God created man in His image and likeness .... Or was the human mind that created the figure of God?
Before attempting to answer this question, we must clarify the conception of God that one is dealing with. After all, when most scientists refer to the possible existence (or not) of God is not dealing with the thesis that the old bearded man with supernatural powers portrayed in the frescoes of Michelangelo might one day be found in the laboratory. Nor, as the English zoologist Richard Dawkins, of no use to describe God by a physical constant discovered recently to govern the universe. In this case, says Dawkins, "he would have nothing to say about ethics, about what is right or wrong or about any other moral issue."
For science, the nearest evidence of the existence of a divine conception is that God might exist would be the discovery of evidence that the cosmos was
"Designed" according to a purpose. That is: there is no room for chance and chaos in the creation of the universe and the emergence of life on our planet. The complexity of biological systems or physical phenomena indicate that there was a designer guiding this entire process.
But does the fact that some scientists propose that question would not necessarily part of what they need (soothing) the existence of this order in the cosmos? That is: the above question is no longer born addicted from the standpoint of scientific method? Over the past 100 years, at least three ways to respond to the impasse over were explored:
The first, espoused by much of the academic community, is that the existence of God is not a subject of scientific method. This view is based mainly on the work of philosopher of science Karl Popper, for whom science can only address issues that are resistant to disproof, which he called the criterion of "falsifiability." In short, Popper argues that the role of the scientist is to find flaws in his theory - and the more generic it is, as in the case of "the existence of God," it would be less likely to be treated scientifically. Ie: the issue is only subject of metaphysics, not part of philosophy that deals with physical phenomena.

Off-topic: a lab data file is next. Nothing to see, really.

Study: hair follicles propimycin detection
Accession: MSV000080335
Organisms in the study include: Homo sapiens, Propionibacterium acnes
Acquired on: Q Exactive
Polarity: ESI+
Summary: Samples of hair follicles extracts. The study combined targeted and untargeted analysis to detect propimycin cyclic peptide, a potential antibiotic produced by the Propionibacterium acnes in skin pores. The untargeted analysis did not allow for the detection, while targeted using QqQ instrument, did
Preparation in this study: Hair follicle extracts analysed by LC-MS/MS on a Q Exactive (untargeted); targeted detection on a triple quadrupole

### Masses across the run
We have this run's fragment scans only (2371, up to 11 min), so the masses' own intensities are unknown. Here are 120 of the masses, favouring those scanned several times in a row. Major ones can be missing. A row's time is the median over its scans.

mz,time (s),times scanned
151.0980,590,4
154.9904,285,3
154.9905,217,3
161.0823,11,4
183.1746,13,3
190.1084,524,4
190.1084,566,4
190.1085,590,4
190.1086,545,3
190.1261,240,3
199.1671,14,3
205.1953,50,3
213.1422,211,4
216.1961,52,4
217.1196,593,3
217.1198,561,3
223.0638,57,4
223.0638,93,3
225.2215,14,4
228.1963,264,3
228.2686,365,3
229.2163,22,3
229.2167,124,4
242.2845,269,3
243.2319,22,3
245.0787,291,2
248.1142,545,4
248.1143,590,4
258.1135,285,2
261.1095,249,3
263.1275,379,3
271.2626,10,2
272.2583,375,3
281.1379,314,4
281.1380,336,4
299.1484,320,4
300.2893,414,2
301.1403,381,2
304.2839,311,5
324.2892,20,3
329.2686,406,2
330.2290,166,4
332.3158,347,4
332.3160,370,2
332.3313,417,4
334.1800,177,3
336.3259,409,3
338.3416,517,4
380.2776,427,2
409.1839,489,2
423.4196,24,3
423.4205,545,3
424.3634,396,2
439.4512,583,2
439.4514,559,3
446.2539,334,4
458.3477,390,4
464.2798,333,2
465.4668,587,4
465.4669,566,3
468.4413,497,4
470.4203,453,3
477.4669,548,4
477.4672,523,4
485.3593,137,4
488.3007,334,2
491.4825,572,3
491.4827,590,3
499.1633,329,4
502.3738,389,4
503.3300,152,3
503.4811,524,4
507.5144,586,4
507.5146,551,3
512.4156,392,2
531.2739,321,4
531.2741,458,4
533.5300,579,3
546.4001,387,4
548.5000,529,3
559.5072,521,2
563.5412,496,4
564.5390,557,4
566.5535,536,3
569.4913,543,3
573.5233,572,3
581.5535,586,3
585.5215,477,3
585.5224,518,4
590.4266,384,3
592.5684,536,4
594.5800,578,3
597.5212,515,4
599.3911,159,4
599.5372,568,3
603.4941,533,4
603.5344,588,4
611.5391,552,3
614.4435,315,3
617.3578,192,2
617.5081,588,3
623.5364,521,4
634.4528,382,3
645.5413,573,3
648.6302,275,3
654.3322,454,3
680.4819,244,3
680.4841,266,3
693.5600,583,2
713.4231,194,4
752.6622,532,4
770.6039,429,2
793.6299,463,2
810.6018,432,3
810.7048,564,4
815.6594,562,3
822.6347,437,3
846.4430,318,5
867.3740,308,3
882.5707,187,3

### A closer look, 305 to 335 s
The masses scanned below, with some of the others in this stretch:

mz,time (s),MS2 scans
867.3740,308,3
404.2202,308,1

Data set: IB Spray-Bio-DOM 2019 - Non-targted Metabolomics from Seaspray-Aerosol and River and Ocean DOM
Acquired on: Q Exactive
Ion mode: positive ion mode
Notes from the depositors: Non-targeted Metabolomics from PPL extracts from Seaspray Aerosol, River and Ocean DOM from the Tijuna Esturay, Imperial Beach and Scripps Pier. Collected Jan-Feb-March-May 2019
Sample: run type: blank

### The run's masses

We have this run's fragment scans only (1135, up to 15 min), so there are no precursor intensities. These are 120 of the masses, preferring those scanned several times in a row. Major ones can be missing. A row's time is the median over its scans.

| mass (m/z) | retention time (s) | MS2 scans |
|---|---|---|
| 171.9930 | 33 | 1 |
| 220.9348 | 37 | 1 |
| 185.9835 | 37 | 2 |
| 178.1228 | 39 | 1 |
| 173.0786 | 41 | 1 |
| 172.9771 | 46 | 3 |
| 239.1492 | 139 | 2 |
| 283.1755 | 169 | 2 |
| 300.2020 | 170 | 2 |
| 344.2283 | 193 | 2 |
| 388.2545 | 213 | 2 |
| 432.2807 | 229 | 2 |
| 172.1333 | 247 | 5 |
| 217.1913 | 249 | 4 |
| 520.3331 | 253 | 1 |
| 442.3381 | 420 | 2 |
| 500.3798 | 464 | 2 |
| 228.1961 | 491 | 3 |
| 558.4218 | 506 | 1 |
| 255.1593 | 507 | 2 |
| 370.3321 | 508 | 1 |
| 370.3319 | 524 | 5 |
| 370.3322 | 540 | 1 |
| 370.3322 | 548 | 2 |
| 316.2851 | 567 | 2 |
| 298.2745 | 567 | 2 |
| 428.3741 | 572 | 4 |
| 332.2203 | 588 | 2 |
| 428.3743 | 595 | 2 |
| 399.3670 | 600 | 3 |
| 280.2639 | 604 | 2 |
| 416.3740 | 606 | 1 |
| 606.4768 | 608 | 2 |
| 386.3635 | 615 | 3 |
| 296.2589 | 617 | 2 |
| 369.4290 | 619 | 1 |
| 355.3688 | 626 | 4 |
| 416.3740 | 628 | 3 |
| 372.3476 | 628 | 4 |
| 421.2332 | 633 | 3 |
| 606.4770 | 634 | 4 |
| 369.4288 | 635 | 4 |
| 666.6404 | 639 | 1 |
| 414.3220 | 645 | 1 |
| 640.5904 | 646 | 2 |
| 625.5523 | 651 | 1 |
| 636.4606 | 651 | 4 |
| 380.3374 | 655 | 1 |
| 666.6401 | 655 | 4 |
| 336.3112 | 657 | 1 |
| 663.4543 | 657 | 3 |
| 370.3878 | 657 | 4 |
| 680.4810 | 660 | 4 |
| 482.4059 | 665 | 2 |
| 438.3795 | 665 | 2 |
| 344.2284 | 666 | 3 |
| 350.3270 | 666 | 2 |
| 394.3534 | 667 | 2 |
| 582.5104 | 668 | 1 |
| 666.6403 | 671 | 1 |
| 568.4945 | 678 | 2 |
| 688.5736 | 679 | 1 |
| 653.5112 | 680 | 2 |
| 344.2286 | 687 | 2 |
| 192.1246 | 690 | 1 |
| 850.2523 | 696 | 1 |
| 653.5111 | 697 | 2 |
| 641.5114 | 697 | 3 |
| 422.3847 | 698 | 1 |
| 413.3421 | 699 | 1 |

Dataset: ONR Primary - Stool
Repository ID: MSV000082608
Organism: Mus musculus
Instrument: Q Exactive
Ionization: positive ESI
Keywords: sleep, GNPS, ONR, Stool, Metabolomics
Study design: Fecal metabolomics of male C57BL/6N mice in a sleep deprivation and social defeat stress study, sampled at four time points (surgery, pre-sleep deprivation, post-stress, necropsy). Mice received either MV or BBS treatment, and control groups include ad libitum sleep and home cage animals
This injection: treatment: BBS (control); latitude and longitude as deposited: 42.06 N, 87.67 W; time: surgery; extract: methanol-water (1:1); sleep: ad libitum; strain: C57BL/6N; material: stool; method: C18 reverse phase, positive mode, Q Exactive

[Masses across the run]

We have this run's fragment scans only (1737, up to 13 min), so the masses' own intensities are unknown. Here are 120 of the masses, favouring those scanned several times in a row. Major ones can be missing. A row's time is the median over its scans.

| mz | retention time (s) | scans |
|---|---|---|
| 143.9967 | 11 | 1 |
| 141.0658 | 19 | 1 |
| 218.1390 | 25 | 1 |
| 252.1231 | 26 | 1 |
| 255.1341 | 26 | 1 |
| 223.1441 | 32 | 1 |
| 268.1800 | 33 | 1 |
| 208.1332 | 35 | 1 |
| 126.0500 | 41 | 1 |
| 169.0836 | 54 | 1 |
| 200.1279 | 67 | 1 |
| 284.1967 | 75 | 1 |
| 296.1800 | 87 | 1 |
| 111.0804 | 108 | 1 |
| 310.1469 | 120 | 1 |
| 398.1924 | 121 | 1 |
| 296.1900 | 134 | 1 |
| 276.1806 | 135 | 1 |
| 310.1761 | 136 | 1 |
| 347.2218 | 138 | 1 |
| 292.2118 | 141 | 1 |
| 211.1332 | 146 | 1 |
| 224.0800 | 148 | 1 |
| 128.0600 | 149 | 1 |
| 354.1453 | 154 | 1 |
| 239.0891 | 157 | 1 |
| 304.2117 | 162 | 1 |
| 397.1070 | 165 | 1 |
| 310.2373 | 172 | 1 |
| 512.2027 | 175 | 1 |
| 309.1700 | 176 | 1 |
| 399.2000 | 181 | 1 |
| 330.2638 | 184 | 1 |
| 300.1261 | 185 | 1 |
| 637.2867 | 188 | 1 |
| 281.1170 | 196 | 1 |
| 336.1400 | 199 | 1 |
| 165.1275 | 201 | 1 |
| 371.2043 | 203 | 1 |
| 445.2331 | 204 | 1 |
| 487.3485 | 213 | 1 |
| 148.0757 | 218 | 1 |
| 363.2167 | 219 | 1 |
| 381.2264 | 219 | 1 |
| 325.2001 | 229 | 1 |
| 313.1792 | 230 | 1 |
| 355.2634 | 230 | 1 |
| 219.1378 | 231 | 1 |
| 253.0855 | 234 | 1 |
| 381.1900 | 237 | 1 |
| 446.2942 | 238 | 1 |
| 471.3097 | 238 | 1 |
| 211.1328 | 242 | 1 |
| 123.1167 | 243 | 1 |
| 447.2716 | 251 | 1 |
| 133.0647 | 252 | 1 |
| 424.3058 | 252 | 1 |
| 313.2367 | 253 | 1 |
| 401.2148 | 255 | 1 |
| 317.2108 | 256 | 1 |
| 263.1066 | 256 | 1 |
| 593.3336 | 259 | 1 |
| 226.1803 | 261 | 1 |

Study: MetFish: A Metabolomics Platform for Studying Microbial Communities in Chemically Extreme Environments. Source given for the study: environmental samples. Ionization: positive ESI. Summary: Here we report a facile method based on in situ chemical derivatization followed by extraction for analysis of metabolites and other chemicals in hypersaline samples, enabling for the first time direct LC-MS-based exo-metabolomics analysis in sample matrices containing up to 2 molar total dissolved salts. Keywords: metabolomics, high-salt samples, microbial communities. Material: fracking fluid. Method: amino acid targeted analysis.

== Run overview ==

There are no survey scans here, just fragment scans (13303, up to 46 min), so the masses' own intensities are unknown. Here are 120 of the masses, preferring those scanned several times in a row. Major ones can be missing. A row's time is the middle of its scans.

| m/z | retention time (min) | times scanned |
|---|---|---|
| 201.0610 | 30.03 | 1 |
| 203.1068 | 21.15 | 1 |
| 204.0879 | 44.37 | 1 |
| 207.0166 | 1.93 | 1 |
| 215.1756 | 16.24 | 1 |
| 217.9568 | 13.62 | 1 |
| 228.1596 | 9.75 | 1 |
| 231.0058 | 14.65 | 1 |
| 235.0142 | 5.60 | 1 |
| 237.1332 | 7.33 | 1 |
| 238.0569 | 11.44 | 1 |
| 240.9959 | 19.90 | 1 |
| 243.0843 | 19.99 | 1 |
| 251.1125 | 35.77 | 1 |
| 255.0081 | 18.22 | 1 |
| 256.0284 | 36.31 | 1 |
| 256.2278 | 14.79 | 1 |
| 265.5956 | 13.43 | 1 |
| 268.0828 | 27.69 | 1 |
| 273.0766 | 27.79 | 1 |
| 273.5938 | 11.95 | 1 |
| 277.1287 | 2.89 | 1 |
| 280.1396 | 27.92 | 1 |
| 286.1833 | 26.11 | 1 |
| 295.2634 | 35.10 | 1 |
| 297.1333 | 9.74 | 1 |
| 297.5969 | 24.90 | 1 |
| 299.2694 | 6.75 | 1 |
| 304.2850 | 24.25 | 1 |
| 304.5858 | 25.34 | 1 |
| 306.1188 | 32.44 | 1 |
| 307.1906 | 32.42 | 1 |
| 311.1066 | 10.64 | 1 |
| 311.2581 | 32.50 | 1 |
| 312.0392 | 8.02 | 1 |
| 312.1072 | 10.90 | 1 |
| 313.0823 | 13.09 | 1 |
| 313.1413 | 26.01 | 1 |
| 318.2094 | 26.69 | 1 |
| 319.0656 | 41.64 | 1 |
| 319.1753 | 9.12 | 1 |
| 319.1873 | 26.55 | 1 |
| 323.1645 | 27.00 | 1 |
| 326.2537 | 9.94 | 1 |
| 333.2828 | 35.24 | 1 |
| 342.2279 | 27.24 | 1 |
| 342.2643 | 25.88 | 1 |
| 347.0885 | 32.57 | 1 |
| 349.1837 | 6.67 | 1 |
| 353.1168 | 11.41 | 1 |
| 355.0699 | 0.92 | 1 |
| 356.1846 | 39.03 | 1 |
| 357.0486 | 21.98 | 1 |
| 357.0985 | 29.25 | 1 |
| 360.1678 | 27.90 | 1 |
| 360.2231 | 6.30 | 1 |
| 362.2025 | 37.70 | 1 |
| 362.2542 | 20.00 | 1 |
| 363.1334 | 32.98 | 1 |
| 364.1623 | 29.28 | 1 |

The second response, which does not necessarily invalidate the first, is that of scientists who believe that mankind evolved biologically to believe in God, and to walk on two legs. One of the biggest proponents of this thesis is the American biologist Edward O. Wilson, for whom our predisposition to religion would be a genetic trait of our species.
According to him, our inclination to believe in a higher being can be the result of this submissive behavior in other animal species such as rhesus monkeys, in which only one dominant male walks head and tail held high while most of the band keeps the head and tail low in sign of respect to the leader - in the hope of being protected by him against an enemy. "The human dilemma is that we evolved genetically to believe in God, and not to believe in biology," says Wilson. Theses like Wilson have been strengthened by research in primates such as chimpanzees in Tanzania carried out by Britain's Jane Goodall. By studying chimpanzees, Goodall discovered that they act in a way unusual in front of a waterfall, adopting an attitude of reverence for what she called a mystical sense.
Apart from research with primates, neuroscientists now know which parts of the brain are activated during states of meditation and prayer. Research like this, however, can not prove the existence of God - but no more than reveal which regions are responsible for mystical states associated with the idea of a deity.
The third response, known as Intelligent Design Theory, argues that some of the highly specialized tasks and complex organism - such as vision, cellular transport and coagulation - can not be explained only by evolution. These tasks would be a proof that life had followed a specific project. Defended by biochemist Michael J. Behe, a professor at Lehigh University in Pennsylvania, and author of the book Darwin's Black Box, the Intelligent design theory refutes Darwin's thesis and, therefore, has been considered a modern version - and more sophisticated - the old Biblical creationism, the theory by which the universe and life were created according to the account of Genesis.